In analog devices there is no such thing maximum output level so it must be defined. It can be also reversed; for a power amplifier it is common to give the output power at certain THD+N ratio: “output power at 1 % distortion: 50 W”. More power can be drawn but the distortion will increase. Similarly output voltage could be given.
Signal frequency must be defined as well but is typically 1 kHz.
Noise in these systems is white noise, meaning its power spectral density is flat. This means that noise power is proportional to the bandwidth – double the bandwidth, double the noise (power). Therefore, for the best THD+N number we want to use as small bandwidth as possible. Typically this is the common audio bandwidth 20 Hz – 20 kHz, and we can assume that if it is not given. If you see term AES17 mentioned, it is a (steep) low-pass measurement filter standard.
Bandwidth is even more important if signal frequency is significantly higher than 1 kHz as it may affect the harmonics – and we are measuring harmonic distortion. For example, if signal frequency is over 10 kHz and measurement bandwidth 20 kHz, no harmonics fit within the measurement bandwidth and we are not actually measuring harmonic distortion at all anymore.
THD+N vs. amplitude plot
Below is THD+N level vs. amplitude plot of H-DAC. Digital signal level is swept from -100 to 0 dBFS and THD+N level measured in dBV (which effectively is Volts). Three single measurements can be derived from this graph when we know that the maximum output level of H-DAC is 6 dBV.
Noise and SNR
On the left-hand side, when signal level is very small, we see the noise floor of the system. In this case it is -113 dBV so SNR is 6 dBV-(-113 dBV) = 119 dB (non-weighted). Typically SNR is given as A-weighted value, see another post regarding the topic.
In the middle we have noise in the presence of medium amplitude signal. Dynamic range is calculated the same way as SNR but noise is measured in the presence of small to medium amplitude signal, e.g. -60 dBFS. Typically for a modern high-quality device it is the same as SNR, as here.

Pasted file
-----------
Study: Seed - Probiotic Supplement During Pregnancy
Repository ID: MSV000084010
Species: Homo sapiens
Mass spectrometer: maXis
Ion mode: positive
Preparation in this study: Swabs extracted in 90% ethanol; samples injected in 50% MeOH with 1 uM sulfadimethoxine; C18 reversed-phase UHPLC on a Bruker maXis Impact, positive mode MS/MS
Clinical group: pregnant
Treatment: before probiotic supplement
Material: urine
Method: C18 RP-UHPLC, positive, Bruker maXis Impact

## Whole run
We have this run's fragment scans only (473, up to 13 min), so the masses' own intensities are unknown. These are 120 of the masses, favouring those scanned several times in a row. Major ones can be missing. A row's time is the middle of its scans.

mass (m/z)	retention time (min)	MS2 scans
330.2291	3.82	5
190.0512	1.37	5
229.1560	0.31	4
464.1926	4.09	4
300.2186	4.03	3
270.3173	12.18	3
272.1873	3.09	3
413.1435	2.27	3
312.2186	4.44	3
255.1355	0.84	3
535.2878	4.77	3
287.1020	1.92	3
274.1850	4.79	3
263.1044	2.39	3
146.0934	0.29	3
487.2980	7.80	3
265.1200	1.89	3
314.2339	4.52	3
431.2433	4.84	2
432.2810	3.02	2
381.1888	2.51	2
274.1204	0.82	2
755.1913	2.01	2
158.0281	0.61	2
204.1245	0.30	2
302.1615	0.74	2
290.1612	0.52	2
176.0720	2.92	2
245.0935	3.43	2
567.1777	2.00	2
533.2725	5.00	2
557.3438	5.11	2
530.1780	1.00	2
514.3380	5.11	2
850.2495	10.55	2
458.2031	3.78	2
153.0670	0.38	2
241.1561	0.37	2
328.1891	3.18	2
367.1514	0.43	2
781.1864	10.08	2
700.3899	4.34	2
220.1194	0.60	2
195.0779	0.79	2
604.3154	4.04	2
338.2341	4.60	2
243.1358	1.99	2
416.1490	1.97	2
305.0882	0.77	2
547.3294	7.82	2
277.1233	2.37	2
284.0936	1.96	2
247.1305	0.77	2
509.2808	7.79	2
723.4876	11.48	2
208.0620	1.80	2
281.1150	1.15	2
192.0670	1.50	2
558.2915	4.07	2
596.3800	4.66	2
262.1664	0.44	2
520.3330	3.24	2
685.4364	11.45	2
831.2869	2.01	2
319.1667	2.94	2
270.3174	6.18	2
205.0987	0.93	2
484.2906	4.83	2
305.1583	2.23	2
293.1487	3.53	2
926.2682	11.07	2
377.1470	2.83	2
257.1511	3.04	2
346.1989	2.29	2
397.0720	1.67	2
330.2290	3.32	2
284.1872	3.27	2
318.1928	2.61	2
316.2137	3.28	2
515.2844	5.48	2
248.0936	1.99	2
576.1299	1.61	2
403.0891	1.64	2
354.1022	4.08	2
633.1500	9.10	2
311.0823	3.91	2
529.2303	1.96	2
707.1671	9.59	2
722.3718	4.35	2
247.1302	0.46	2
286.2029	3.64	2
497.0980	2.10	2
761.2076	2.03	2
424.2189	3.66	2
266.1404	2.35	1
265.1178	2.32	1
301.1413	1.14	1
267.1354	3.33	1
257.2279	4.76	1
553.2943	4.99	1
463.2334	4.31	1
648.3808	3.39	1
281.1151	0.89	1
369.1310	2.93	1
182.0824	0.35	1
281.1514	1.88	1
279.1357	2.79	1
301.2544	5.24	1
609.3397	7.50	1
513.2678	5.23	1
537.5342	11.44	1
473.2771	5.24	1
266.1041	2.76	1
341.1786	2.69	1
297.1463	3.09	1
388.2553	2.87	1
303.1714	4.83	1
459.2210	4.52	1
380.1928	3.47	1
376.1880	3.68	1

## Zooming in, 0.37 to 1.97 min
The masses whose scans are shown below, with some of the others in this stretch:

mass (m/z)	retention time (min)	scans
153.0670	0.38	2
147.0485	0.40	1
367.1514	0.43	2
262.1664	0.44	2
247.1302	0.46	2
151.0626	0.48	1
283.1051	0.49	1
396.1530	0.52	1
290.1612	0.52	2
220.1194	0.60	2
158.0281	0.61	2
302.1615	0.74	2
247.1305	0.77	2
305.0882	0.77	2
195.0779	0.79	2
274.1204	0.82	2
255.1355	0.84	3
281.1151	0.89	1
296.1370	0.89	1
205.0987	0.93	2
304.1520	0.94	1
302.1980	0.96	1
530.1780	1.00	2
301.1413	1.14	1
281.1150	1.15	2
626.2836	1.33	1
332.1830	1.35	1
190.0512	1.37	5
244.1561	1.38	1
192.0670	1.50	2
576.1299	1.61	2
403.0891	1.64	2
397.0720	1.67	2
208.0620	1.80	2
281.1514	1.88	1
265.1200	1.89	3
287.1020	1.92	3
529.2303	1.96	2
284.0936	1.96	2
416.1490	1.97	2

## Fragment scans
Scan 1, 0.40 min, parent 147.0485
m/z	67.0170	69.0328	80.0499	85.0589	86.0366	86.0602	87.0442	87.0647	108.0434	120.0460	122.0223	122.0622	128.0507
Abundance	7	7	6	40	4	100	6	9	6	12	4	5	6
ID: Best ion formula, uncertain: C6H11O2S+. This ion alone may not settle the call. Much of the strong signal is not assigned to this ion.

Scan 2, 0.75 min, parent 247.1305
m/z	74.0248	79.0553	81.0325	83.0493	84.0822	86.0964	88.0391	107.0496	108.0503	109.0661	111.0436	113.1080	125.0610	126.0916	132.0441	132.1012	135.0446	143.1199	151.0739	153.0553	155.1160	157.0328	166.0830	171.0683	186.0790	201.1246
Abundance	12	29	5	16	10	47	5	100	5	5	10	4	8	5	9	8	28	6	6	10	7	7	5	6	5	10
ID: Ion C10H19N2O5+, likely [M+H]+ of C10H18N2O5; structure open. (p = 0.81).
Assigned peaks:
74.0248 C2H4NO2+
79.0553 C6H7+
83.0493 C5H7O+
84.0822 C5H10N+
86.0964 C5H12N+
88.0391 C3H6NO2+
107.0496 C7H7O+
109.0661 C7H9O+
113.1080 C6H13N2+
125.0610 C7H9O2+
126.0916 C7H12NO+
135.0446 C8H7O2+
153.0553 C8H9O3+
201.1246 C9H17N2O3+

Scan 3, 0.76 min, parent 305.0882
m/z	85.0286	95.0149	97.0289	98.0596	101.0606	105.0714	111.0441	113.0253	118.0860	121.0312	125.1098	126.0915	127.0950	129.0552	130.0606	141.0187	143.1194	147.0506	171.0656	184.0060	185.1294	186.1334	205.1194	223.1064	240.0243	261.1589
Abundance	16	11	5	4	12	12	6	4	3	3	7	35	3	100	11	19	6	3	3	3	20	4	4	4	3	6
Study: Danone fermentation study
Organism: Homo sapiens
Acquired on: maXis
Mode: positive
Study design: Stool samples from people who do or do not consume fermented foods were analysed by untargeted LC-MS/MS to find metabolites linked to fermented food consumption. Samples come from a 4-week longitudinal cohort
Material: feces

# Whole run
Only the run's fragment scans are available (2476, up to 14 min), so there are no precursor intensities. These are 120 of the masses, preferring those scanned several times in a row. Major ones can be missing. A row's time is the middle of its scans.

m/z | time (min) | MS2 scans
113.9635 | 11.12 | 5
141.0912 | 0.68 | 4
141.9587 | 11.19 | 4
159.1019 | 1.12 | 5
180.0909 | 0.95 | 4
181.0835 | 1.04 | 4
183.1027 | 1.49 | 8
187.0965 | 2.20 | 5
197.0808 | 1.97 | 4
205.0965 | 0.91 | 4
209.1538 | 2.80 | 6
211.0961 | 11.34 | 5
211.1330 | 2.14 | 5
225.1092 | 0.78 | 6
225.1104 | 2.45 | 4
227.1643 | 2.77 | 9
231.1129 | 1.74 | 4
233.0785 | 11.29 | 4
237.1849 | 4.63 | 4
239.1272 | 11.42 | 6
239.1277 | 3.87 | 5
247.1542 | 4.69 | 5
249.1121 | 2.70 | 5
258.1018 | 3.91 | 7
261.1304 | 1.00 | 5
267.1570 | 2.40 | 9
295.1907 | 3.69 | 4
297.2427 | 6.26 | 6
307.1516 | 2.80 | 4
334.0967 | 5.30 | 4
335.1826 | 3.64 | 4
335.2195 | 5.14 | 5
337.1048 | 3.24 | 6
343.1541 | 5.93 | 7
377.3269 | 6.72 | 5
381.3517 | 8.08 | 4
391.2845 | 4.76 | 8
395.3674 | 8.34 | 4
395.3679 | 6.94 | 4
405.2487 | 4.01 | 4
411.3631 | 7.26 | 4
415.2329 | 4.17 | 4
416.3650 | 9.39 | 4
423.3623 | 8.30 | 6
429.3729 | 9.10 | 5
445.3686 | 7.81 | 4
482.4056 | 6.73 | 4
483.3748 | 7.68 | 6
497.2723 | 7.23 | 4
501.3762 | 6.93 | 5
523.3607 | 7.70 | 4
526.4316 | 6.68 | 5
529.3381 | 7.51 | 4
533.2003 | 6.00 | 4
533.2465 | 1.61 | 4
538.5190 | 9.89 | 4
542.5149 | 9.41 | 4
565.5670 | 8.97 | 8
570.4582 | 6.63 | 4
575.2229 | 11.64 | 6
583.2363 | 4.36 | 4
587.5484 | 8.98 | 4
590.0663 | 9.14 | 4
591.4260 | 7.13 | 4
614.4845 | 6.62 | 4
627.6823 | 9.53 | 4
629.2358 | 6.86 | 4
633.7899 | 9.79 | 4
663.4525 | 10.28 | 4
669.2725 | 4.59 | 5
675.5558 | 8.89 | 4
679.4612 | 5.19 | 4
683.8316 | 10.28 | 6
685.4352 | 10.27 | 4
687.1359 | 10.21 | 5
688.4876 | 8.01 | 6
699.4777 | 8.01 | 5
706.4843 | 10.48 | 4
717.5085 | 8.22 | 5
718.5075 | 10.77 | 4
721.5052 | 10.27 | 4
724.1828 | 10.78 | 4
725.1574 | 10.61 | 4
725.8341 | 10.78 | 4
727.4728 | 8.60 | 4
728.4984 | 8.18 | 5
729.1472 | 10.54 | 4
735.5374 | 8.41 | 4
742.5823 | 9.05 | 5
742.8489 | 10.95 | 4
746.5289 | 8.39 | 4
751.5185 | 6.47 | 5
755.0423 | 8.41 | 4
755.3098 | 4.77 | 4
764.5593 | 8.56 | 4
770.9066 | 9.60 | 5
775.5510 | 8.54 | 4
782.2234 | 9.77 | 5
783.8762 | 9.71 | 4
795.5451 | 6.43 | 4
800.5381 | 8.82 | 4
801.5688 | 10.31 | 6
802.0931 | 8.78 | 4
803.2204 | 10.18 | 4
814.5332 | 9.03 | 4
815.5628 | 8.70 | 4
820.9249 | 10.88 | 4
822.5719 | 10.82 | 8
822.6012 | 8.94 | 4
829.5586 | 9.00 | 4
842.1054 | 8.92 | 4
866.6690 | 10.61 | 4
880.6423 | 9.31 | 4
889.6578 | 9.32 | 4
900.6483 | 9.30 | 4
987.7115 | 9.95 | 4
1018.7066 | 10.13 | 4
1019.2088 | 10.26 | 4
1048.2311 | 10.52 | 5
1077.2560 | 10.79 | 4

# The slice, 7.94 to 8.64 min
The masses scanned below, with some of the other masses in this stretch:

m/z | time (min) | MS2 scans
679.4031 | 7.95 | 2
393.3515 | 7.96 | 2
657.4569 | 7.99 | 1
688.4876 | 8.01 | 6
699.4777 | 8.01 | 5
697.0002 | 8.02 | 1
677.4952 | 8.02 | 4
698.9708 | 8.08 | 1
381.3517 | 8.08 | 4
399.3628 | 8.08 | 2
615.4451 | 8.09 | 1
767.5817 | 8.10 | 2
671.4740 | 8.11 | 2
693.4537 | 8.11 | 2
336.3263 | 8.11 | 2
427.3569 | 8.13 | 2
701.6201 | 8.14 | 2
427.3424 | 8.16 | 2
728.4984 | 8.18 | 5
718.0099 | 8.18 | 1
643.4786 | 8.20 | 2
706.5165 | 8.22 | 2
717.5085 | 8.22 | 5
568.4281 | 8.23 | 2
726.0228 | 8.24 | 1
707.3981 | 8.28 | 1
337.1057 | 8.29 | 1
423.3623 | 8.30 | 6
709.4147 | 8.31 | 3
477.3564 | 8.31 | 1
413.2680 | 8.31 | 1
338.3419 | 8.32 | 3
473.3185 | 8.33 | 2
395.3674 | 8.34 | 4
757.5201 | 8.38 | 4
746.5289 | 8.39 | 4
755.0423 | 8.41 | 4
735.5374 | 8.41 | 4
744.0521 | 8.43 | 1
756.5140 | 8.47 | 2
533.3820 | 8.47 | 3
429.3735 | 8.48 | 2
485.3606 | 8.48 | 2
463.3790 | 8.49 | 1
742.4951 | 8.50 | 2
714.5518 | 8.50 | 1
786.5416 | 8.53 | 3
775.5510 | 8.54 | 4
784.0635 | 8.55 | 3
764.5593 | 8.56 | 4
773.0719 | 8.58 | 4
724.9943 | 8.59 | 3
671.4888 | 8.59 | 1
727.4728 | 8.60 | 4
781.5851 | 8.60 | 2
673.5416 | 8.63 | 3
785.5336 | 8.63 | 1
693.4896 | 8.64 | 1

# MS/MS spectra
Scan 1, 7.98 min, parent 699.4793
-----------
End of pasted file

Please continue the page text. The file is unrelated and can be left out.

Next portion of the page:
Some digital devices may mute outputs completely when signal is not present. In that case SNR would look too good when measured the typical way as a ratio of two separate measurements. Measuring noise in the presence of signal, or dynamic range, prevents this.
On the right-hand side of the plot where THD+N level starts increasing, the distortion starts dominating over the noise. In this case we have clear differences between channels but THD+N ratio at 0 dBFS would be -107 dB for left channel and -103 dB for right channel (again the ratio of signal level and THD+N level). Or 0.00045 % and 0.00071 %, respectively. I like decibels more but percentages are used more.
THD+N vs. frequency
Now amplitude is kept constant, for example maximum, and swept across frequency. Signal amplitude and measurement bandwidth should be given. If measurement bandwidth was the same, the points at 1 kHz here would match the rightmost points of above THD+N vs. amplitude plot.
Measurement bandwidth here is important to understand, as has been described above. At higher frequencies the harmonic components will be filtered out by the measurement filter.
THD+N vs. frequency is not as commonly used as the abovementioned figures but can be useful when analysing system performance.
THD+N can be also measured across power which is common in power amplifiers. I will write another post regarding this when I have done such measurements.